- My sisters and brothers,
As a teenager Lent was a time for giving up something. That notion followed me well into adulthood. Then, through the help of some wonderful clergy, I began to look at Lent as a time to engage in a discipline of some kind in an area of my life where I thought it appropriate.
For many years now, I have tried to engage in and maintain a discipline for the days of Lent. This year I would like to challenge all on this list to join me in an act of discipline that will benefit some of the least among us.
My idea, which I will present shortly, came about through a birthday dinner for a couple of friends. Six of us went to a nice restaurant to celebrate. Actually it was one of those wonderful Brazilian restaurants where everything is grilled over an open fire and they keep bringing food as long as you want it. It's truly a place to become a walking example of gluttony if one is so inclined.
As I thought about the cost of that meal, I realized that what six of us had spent in one evening on food and wine what was probably an entire year's wages for some of our sisters and brothers in Haiti.
Despite the fact that I thoroughly enjoyed the celebration, it brought to mind the reality that even the poor in the United States are wealthy by much of the world's standards.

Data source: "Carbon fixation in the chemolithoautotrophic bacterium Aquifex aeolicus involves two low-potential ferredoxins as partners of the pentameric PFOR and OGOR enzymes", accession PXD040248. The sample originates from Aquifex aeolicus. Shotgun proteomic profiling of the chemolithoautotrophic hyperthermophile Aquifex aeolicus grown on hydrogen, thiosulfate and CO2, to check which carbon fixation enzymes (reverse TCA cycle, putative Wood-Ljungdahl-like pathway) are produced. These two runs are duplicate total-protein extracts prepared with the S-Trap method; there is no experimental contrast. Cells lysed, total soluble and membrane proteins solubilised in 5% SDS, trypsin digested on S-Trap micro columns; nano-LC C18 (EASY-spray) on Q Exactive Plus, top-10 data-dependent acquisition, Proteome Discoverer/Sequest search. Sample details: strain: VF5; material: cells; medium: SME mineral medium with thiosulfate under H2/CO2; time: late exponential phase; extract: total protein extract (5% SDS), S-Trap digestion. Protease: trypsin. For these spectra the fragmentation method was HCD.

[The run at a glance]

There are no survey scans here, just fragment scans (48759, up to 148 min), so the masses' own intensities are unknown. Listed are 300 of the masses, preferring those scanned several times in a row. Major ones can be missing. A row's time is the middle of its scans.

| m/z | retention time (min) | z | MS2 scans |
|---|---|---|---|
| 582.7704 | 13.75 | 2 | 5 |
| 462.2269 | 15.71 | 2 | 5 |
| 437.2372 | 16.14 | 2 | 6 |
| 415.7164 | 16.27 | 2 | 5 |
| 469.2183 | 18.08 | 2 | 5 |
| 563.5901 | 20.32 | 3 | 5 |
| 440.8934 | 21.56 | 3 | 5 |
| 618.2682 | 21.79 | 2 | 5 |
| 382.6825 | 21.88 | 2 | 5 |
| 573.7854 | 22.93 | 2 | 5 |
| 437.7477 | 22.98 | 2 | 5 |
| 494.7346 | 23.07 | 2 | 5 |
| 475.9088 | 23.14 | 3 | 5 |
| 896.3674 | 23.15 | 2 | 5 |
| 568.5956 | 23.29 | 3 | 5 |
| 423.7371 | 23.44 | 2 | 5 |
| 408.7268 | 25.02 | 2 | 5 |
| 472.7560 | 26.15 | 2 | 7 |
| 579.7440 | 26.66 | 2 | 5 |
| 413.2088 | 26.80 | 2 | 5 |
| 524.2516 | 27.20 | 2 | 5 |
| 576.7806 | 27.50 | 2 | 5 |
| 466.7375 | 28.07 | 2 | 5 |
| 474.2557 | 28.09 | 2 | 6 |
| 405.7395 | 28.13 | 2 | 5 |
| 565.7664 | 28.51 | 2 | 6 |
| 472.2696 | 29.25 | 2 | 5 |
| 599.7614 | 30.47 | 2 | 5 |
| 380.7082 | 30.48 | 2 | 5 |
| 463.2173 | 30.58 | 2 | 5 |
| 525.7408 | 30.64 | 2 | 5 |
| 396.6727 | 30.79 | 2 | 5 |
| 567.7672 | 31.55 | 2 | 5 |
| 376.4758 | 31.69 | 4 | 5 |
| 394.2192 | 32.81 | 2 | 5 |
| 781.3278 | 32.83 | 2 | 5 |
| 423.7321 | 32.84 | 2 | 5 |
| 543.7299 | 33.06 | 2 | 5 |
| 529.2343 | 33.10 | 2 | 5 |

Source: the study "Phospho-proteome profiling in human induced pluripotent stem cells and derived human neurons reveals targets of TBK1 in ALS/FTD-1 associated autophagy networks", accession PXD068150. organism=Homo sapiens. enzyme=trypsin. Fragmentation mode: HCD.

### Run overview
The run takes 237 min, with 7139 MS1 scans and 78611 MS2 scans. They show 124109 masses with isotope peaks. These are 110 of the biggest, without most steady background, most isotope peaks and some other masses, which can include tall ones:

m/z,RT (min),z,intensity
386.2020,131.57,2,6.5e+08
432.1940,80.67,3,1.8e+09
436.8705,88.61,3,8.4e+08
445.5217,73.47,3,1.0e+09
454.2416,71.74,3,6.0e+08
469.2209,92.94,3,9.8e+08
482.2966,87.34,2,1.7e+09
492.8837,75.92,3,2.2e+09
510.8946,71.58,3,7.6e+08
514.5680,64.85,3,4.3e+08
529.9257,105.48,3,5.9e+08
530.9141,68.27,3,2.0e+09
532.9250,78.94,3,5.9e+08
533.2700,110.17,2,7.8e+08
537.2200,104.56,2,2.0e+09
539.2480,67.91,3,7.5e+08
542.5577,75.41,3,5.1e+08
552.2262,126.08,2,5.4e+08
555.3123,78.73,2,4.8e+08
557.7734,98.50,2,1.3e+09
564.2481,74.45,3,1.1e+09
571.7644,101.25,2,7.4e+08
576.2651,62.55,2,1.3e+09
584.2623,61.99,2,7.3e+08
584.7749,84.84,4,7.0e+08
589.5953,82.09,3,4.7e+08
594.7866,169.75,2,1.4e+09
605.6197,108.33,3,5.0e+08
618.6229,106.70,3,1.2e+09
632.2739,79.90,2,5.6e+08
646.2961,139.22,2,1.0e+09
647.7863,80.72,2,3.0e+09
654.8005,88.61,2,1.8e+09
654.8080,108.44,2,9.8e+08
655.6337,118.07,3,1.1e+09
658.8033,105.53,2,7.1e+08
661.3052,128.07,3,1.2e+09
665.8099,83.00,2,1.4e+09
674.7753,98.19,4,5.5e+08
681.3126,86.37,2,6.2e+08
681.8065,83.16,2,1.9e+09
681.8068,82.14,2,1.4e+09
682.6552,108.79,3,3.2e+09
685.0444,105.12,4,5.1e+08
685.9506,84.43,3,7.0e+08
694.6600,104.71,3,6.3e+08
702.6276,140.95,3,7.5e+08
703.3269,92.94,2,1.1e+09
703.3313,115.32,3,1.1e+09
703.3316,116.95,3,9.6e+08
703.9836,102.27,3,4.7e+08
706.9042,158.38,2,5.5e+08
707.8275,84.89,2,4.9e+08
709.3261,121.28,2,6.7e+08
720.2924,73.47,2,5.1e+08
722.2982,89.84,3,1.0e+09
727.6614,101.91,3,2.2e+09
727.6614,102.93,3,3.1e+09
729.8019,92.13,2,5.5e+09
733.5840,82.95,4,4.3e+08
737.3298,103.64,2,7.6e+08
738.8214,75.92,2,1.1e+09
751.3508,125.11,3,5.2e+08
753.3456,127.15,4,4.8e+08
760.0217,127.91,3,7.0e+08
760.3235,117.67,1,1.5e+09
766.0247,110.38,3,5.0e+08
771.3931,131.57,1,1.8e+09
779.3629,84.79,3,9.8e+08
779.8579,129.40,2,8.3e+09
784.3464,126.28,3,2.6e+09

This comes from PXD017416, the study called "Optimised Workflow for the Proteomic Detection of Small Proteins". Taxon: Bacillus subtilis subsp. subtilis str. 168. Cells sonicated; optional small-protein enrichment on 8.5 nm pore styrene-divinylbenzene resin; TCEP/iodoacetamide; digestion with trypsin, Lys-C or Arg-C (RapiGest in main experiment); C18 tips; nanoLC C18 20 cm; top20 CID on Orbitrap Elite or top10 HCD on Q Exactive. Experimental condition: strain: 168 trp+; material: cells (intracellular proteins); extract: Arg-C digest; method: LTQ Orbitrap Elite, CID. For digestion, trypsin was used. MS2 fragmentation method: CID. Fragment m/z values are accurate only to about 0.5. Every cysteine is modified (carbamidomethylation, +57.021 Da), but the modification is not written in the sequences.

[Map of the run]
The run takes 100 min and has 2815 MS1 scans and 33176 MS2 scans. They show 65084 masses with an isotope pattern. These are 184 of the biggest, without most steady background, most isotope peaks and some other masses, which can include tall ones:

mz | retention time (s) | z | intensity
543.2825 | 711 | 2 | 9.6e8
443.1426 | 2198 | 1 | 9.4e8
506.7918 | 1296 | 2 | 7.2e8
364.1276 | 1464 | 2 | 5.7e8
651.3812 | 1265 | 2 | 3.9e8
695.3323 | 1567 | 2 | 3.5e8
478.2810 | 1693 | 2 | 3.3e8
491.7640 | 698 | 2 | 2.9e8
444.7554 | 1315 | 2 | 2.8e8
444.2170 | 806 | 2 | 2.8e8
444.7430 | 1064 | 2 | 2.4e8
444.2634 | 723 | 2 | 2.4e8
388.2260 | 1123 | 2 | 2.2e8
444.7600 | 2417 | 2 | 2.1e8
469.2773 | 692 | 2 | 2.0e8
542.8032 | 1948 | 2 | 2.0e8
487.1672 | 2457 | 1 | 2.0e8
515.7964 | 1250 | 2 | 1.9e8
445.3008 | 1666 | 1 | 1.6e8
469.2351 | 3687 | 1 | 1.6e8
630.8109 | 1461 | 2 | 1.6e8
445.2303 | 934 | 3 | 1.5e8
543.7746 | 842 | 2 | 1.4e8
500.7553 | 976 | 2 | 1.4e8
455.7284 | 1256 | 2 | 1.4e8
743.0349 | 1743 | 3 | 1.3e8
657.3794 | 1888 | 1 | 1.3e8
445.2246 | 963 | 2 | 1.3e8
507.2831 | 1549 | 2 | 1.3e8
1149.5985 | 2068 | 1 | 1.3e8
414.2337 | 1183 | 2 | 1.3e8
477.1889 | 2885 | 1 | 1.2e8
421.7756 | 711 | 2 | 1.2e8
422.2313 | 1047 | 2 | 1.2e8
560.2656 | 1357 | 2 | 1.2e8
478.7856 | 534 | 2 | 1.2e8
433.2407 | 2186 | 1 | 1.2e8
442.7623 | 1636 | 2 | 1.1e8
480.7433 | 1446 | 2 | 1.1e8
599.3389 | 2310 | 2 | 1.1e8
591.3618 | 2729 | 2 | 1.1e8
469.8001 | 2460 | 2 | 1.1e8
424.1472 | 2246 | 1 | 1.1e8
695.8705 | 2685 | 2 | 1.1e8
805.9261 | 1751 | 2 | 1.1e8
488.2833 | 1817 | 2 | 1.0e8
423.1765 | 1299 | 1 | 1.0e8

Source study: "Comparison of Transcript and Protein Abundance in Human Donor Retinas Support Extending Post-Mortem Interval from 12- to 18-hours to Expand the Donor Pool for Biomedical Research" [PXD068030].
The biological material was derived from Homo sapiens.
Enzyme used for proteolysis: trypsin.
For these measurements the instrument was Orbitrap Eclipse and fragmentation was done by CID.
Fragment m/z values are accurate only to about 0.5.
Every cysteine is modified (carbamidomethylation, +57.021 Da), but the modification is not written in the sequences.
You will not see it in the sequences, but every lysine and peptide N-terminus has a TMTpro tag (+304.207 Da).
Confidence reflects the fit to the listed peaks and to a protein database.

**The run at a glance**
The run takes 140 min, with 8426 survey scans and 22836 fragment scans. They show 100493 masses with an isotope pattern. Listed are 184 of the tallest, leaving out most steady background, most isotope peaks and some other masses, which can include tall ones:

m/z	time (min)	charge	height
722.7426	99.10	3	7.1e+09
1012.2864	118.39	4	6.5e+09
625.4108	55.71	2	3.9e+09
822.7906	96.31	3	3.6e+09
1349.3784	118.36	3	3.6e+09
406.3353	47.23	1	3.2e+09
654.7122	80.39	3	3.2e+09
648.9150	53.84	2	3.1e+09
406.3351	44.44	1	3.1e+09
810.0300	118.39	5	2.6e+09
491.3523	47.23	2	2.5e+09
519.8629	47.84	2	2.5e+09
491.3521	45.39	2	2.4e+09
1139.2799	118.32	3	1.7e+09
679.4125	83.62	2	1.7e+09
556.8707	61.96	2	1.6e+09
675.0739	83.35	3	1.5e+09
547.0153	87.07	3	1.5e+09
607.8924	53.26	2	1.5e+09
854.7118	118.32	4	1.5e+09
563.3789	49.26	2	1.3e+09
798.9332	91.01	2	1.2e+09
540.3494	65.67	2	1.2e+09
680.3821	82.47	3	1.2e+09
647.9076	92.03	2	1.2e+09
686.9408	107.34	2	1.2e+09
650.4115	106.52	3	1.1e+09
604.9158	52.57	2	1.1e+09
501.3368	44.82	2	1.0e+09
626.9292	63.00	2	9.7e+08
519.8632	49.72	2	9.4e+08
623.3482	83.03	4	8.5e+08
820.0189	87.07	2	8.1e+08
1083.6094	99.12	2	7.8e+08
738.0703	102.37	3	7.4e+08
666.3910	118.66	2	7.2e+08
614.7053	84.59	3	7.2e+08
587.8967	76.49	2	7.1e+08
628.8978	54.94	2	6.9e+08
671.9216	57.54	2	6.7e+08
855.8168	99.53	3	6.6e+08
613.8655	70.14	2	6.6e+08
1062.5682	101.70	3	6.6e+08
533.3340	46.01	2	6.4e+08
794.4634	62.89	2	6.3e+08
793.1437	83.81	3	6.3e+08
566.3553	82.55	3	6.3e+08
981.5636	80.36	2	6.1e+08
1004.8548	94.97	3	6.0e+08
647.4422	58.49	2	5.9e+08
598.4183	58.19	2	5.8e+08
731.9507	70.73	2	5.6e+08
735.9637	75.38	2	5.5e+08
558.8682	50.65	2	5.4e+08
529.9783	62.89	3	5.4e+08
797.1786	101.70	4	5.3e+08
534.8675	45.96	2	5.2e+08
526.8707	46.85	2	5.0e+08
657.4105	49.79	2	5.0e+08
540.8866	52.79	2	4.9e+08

It also brought to mind that when I give thanks to God for the blessings I enjoy, my constant promise is to share part of my blessings and bounty with others.
Thus I came up with an idea: For the entire Lenten Season, whenever I go out to eat, pick up fast food to bring home, or dine in a similar fashion, I will make a donation to Episcopal Relief and Development in an amount equivalent to what I spent on "outside" food. My plan is to keep track of what I spend and make my donation on a weekly basis with the designation that it go to relief efforts in Haiti.
My challenge to all on this list, but especially to those in the United States, is a simple one: Join me in making such donations. My preference is that Episcopal Relief and Development be the recipient of such donations, but giving the donations to other Haitian relief agencies would also accomplish the goal. Earmarking donations for the relief of the indigenous communities hit by the recent ice storm would also be acceptable.
The challenge does not include anyone's regular grocery shopping, etc. It only applies to the situations I described above.
I'm asking that this be taken on as an additional discipline. I'm not asking anyone to give up dining out for Lent. I'm not asking anyone to cut back on anything. I am asking that we take on this discipline as a way to share our bounty with those who are in such desperate need in Haiti.
Being sensitive to the situations of our sister and brother deputies and bishops who do not live in the United States, I do not want to see this challenge to help Haiti become a burden to them. Some already endure some of the same conditions as exist in Haiti. So the challenge is directed specifically at those of us who live in the United States.
I am fully aware of the economic issues that face many of us. At the same time, I have a hunch that even those of us facing our own economic challenges are still in the "blessed category."
I have no plans to "track" any of this. I'm not really interested in having a bunch of folks chime in and say they will accept the challenge. I'm interested in us doing something primarily for our sisters and brothers in Haiti. The Diocese of Haiti is already trying to look after the needs of 25,000 people. The sheer enormity of knowing that is overwhelming to me.
We are so blessed; let us give thanks - in deed and donation, and not just in voice.